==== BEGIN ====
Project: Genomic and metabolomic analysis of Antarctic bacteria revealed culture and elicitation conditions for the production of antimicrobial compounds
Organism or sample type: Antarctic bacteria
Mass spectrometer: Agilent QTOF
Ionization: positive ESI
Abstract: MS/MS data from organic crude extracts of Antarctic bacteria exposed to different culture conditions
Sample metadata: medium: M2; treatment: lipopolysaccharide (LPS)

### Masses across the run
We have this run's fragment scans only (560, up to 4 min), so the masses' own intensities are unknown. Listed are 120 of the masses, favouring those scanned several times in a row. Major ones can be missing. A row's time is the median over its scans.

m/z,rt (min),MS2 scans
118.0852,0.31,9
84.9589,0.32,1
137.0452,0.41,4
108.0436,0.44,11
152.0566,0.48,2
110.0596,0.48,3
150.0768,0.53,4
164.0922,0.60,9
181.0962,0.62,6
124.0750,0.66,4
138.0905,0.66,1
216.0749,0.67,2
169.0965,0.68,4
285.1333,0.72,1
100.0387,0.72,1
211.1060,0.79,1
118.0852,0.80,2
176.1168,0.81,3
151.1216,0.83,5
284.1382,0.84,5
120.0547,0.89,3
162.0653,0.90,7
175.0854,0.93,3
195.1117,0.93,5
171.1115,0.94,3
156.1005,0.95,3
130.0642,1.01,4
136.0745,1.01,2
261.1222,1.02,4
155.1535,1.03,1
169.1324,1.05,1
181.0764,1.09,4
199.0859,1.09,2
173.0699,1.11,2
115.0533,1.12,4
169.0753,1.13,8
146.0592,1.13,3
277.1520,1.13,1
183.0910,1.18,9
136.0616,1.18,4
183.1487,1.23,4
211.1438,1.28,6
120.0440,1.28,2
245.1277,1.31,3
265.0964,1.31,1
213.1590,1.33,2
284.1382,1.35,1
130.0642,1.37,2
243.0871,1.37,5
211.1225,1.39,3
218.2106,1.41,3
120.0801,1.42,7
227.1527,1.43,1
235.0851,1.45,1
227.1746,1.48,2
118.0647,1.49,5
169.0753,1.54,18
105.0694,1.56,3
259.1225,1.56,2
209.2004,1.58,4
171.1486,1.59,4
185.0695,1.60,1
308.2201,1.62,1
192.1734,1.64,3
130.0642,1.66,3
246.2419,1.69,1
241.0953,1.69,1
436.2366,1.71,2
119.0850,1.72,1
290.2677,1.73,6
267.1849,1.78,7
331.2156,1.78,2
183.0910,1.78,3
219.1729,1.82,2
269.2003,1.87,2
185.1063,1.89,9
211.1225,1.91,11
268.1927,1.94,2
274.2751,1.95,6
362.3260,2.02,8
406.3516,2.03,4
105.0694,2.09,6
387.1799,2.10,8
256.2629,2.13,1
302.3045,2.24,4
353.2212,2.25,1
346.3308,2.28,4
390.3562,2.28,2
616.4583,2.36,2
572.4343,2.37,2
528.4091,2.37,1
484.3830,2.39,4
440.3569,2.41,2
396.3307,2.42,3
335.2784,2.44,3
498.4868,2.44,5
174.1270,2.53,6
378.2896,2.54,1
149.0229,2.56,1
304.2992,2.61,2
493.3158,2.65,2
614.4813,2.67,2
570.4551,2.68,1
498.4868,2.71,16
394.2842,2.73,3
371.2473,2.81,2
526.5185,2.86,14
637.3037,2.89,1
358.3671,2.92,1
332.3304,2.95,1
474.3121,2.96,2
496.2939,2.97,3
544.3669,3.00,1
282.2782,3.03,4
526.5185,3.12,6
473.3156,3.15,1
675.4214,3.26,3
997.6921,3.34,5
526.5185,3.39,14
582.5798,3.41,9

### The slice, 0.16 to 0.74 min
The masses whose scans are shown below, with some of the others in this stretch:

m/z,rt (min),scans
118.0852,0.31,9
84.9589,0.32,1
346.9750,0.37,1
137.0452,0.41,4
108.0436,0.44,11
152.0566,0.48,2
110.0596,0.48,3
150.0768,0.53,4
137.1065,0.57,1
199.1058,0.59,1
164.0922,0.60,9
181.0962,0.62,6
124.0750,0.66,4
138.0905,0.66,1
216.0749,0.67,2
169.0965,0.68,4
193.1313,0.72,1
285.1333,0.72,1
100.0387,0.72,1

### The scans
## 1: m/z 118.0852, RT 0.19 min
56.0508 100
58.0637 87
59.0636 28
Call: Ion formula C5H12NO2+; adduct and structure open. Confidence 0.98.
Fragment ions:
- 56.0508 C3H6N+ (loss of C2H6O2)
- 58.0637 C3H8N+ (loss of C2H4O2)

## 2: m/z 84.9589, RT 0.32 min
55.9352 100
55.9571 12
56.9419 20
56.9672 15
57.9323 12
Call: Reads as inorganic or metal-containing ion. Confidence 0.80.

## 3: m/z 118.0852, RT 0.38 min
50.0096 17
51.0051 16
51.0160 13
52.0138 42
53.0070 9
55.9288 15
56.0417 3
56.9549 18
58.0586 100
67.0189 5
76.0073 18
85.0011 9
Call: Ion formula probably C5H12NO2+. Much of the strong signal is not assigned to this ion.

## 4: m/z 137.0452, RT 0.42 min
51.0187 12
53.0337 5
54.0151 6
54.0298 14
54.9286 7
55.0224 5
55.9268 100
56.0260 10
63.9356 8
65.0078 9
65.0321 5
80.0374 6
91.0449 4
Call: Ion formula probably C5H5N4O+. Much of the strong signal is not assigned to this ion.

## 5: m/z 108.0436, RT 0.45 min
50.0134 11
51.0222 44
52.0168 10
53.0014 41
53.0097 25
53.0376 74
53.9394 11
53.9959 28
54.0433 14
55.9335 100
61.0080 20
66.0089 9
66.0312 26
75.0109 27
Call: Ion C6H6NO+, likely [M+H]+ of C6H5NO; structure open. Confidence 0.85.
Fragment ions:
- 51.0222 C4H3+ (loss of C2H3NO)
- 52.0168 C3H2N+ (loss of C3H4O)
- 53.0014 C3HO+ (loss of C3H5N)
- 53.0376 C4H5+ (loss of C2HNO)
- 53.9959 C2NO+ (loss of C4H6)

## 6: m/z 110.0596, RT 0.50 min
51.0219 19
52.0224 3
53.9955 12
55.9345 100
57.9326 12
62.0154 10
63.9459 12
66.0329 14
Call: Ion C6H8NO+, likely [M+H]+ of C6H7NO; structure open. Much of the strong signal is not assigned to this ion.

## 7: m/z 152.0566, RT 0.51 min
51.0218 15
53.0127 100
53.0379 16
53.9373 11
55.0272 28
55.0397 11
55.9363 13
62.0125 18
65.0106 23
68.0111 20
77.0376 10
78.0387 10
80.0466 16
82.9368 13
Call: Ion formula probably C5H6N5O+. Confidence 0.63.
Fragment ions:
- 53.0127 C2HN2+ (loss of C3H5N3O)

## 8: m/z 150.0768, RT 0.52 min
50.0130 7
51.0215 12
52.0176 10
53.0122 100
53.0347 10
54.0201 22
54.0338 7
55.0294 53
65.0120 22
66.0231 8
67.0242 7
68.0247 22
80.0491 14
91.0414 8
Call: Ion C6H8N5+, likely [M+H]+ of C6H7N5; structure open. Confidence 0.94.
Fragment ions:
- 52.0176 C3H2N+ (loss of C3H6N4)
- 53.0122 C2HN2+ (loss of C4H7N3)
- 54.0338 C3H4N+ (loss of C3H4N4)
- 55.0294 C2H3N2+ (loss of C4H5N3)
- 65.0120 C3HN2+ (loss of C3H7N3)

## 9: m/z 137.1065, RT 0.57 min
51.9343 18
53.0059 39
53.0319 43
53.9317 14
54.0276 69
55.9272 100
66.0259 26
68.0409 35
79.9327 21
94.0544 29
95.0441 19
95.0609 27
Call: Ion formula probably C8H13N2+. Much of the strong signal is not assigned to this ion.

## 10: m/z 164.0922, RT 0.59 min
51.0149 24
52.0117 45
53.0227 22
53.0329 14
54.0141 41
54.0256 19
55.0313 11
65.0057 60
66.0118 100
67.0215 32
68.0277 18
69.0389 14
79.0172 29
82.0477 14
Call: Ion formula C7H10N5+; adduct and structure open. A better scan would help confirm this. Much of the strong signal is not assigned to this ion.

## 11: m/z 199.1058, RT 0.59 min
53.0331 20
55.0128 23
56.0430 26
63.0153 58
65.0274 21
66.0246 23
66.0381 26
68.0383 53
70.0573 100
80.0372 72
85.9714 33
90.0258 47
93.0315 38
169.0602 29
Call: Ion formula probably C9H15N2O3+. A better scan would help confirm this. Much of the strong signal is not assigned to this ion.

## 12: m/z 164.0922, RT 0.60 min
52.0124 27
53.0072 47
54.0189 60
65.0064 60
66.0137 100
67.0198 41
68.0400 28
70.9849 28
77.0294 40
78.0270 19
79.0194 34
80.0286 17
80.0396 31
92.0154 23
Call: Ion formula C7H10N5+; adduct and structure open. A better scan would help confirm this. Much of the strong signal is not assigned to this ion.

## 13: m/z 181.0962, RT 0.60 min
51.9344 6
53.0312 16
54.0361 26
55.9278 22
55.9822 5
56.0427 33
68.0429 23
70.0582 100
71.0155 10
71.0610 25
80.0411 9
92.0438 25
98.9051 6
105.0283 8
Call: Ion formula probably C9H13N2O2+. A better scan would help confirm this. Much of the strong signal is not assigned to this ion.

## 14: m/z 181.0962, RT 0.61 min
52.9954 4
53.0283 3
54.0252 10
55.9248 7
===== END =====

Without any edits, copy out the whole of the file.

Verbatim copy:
Project: Genomic and metabolomic analysis of Antarctic bacteria revealed culture and elicitation conditions for the production of antimicrobial compounds
Organism or sample type: Antarctic bacteria
Mass spectrometer: Agilent QTOF
Ionization: positive ESI
Abstract: MS/MS data from organic crude extracts of Antarctic bacteria exposed to different culture conditions
Sample metadata: medium: M2; treatment: lipopolysaccharide (LPS)

### Masses across the run
We have this run's fragment scans only (560, up to 4 min), so the masses' own intensities are unknown. Listed are 120 of the masses, favouring those scanned several times in a row. Major ones can be missing. A row's time is the median over its scans.

m/z,rt (min),MS2 scans
118.0852,0.31,9
84.9589,0.32,1
137.0452,0.41,4
108.0436,0.44,11
152.0566,0.48,2
110.0596,0.48,3
150.0768,0.53,4
164.0922,0.60,9
181.0962,0.62,6
124.0750,0.66,4
138.0905,0.66,1
216.0749,0.67,2
169.0965,0.68,4
285.1333,0.72,1
100.0387,0.72,1
211.1060,0.79,1
118.0852,0.80,2
176.1168,0.81,3
151.1216,0.83,5
284.1382,0.84,5
120.0547,0.89,3
162.0653,0.90,7
175.0854,0.93,3
195.1117,0.93,5
171.1115,0.94,3
156.1005,0.95,3
130.0642,1.01,4
136.0745,1.01,2
261.1222,1.02,4
155.1535,1.03,1
169.1324,1.05,1
181.0764,1.09,4
199.0859,1.09,2
173.0699,1.11,2
115.0533,1.12,4
169.0753,1.13,8
146.0592,1.13,3
277.1520,1.13,1
183.0910,1.18,9
136.0616,1.18,4
183.1487,1.23,4
211.1438,1.28,6
120.0440,1.28,2
245.1277,1.31,3
265.0964,1.31,1
213.1590,1.33,2
284.1382,1.35,1
130.0642,1.37,2
243.0871,1.37,5
211.1225,1.39,3
218.2106,1.41,3
120.0801,1.42,7
227.1527,1.43,1
235.0851,1.45,1
227.1746,1.48,2
118.0647,1.49,5
169.0753,1.54,18
105.0694,1.56,3
259.1225,1.56,2
209.2004,1.58,4
171.1486,1.59,4
185.0695,1.60,1
308.2201,1.62,1
192.1734,1.64,3
130.0642,1.66,3
246.2419,1.69,1
241.0953,1.69,1
436.2366,1.71,2
119.0850,1.72,1
290.2677,1.73,6
267.1849,1.78,7
331.2156,1.78,2
183.0910,1.78,3
219.1729,1.82,2
269.2003,1.87,2
185.1063,1.89,9
211.1225,1.91,11
268.1927,1.94,2
274.2751,1.95,6
362.3260,2.02,8
406.3516,2.03,4
105.0694,2.09,6
387.1799,2.10,8
256.2629,2.13,1
302.3045,2.24,4
353.2212,2.25,1
346.3308,2.28,4
390.3562,2.28,2
616.4583,2.36,2
572.4343,2.37,2
528.4091,2.37,1
484.3830,2.39,4
440.3569,2.41,2
396.3307,2.42,3
335.2784,2.44,3
498.4868,2.44,5
174.1270,2.53,6
378.2896,2.54,1
149.0229,2.56,1
304.2992,2.61,2
493.3158,2.65,2
614.4813,2.67,2
570.4551,2.68,1
498.4868,2.71,16
394.2842,2.73,3
371.2473,2.81,2
526.5185,2.86,14
637.3037,2.89,1
358.3671,2.92,1
332.3304,2.95,1
474.3121,2.96,2
496.2939,2.97,3
544.3669,3.00,1
282.2782,3.03,4
526.5185,3.12,6
473.3156,3.15,1
675.4214,3.26,3
997.6921,3.34,5
526.5185,3.39,14
582.5798,3.41,9

### The slice, 0.16 to 0.74 min
The masses whose scans are shown below, with some of the others in this stretch:

m/z,rt (min),scans
118.0852,0.31,9
84.9589,0.32,1
346.9750,0.37,1
137.0452,0.41,4
108.0436,0.44,11
152.0566,0.48,2
110.0596,0.48,3
150.0768,0.53,4
137.1065,0.57,1
199.1058,0.59,1
164.0922,0.60,9
181.0962,0.62,6
124.0750,0.66,4
138.0905,0.66,1
216.0749,0.67,2
169.0965,0.68,4
193.1313,0.72,1
285.1333,0.72,1
100.0387,0.72,1

### The scans
## 1: m/z 118.0852, RT 0.19 min
56.0508 100
58.0637 87
59.0636 28
Call: Ion formula C5H12NO2+; adduct and structure open. Confidence 0.98.
Fragment ions:
- 56.0508 C3H6N+ (loss of C2H6O2)
- 58.0637 C3H8N+ (loss of C2H4O2)

## 2: m/z 84.9589, RT 0.32 min
55.9352 100
55.9571 12
56.9419 20
56.9672 15
57.9323 12
Call: Reads as inorganic or metal-containing ion. Confidence 0.80.

## 3: m/z 118.0852, RT 0.38 min
50.0096 17
51.0051 16
51.0160 13
52.0138 42
53.0070 9
55.9288 15
56.0417 3
56.9549 18
58.0586 100
67.0189 5
76.0073 18
85.0011 9
Call: Ion formula probably C5H12NO2+. Much of the strong signal is not assigned to this ion.

## 4: m/z 137.0452, RT 0.42 min
51.0187 12
53.0337 5
54.0151 6
54.0298 14
54.9286 7
55.0224 5
55.9268 100
56.0260 10
63.9356 8
65.0078 9
65.0321 5
80.0374 6
91.0449 4
Call: Ion formula probably C5H5N4O+. Much of the strong signal is not assigned to this ion.

## 5: m/z 108.0436, RT 0.45 min
50.0134 11
51.0222 44
52.0168 10
53.0014 41
53.0097 25
53.0376 74
53.9394 11
53.9959 28
54.0433 14
55.9335 100
61.0080 20
66.0089 9
66.0312 26
75.0109 27
Call: Ion C6H6NO+, likely [M+H]+ of C6H5NO; structure open. Confidence 0.85.
Fragment ions:
- 51.0222 C4H3+ (loss of C2H3NO)
- 52.0168 C3H2N+ (loss of C3H4O)
- 53.0014 C3HO+ (loss of C3H5N)
- 53.0376 C4H5+ (loss of C2HNO)
- 53.9959 C2NO+ (loss of C4H6)

## 6: m/z 110.0596, RT 0.50 min
51.0219 19
52.0224 3
53.9955 12
55.9345 100
57.9326 12
62.0154 10
63.9459 12
66.0329 14
Call: Ion C6H8NO+, likely [M+H]+ of C6H7NO; structure open. Much of the strong signal is not assigned to this ion.

## 7: m/z 152.0566, RT 0.51 min
51.0218 15
53.0127 100
53.0379 16
53.9373 11
55.0272 28
55.0397 11
55.9363 13
62.0125 18
65.0106 23
68.0111 20
77.0376 10
78.0387 10
80.0466 16
82.9368 13
Call: Ion formula probably C5H6N5O+. Confidence 0.63.
Fragment ions:
- 53.0127 C2HN2+ (loss of C3H5N3O)

## 8: m/z 150.0768, RT 0.52 min
50.0130 7
51.0215 12
52.0176 10
53.0122 100
53.0347 10
54.0201 22
54.0338 7
55.0294 53
65.0120 22
66.0231 8
67.0242 7
68.0247 22
80.0491 14
91.0414 8
Call: Ion C6H8N5+, likely [M+H]+ of C6H7N5; structure open. Confidence 0.94.
Fragment ions:
- 52.0176 C3H2N+ (loss of C3H6N4)
- 53.0122 C2HN2+ (loss of C4H7N3)
- 54.0338 C3H4N+ (loss of C3H4N4)
- 55.0294 C2H3N2+ (loss of C4H5N3)
- 65.0120 C3HN2+ (loss of C3H7N3)

## 9: m/z 137.1065, RT 0.57 min
51.9343 18
53.0059 39
53.0319 43
53.9317 14
54.0276 69
55.9272 100
66.0259 26
68.0409 35
79.9327 21
94.0544 29
95.0441 19
95.0609 27
Call: Ion formula probably C8H13N2+. Much of the strong signal is not assigned to this ion.

## 10: m/z 164.0922, RT 0.59 min
51.0149 24
52.0117 45
53.0227 22
53.0329 14
54.0141 41
54.0256 19
55.0313 11
65.0057 60
66.0118 100
67.0215 32
68.0277 18
69.0389 14
79.0172 29
82.0477 14
Call: Ion formula C7H10N5+; adduct and structure open. A better scan would help confirm this. Much of the strong signal is not assigned to this ion.

## 11: m/z 199.1058, RT 0.59 min
53.0331 20
55.0128 23
56.0430 26
63.0153 58
65.0274 21
66.0246 23
66.0381 26
68.0383 53
70.0573 100
80.0372 72
85.9714 33
90.0258 47
93.0315 38
169.0602 29
Call: Ion formula probably C9H15N2O3+. A better scan would help confirm this. Much of the strong signal is not assigned to this ion.

## 12: m/z 164.0922, RT 0.60 min
52.0124 27
53.0072 47
54.0189 60
65.0064 60
66.0137 100
67.0198 41
68.0400 28
70.9849 28
77.0294 40
78.0270 19
79.0194 34
80.0286 17
80.0396 31
92.0154 23
Call: Ion formula C7H10N5+; adduct and structure open. A better scan would help confirm this. Much of the strong signal is not assigned to this ion.

## 13: m/z 181.0962, RT 0.60 min
51.9344 6
53.0312 16
54.0361 26
55.9278 22
55.9822 5
56.0427 33
68.0429 23
70.0582 100
71.0155 10
71.0610 25
80.0411 9
92.0438 25
98.9051 6
105.0283 8
Call: Ion formula probably C9H13N2O2+. A better scan would help confirm this. Much of the strong signal is not assigned to this ion.

## 14: m/z 181.0962, RT 0.61 min
52.9954 4
53.0283 3
54.0252 10
55.9248 7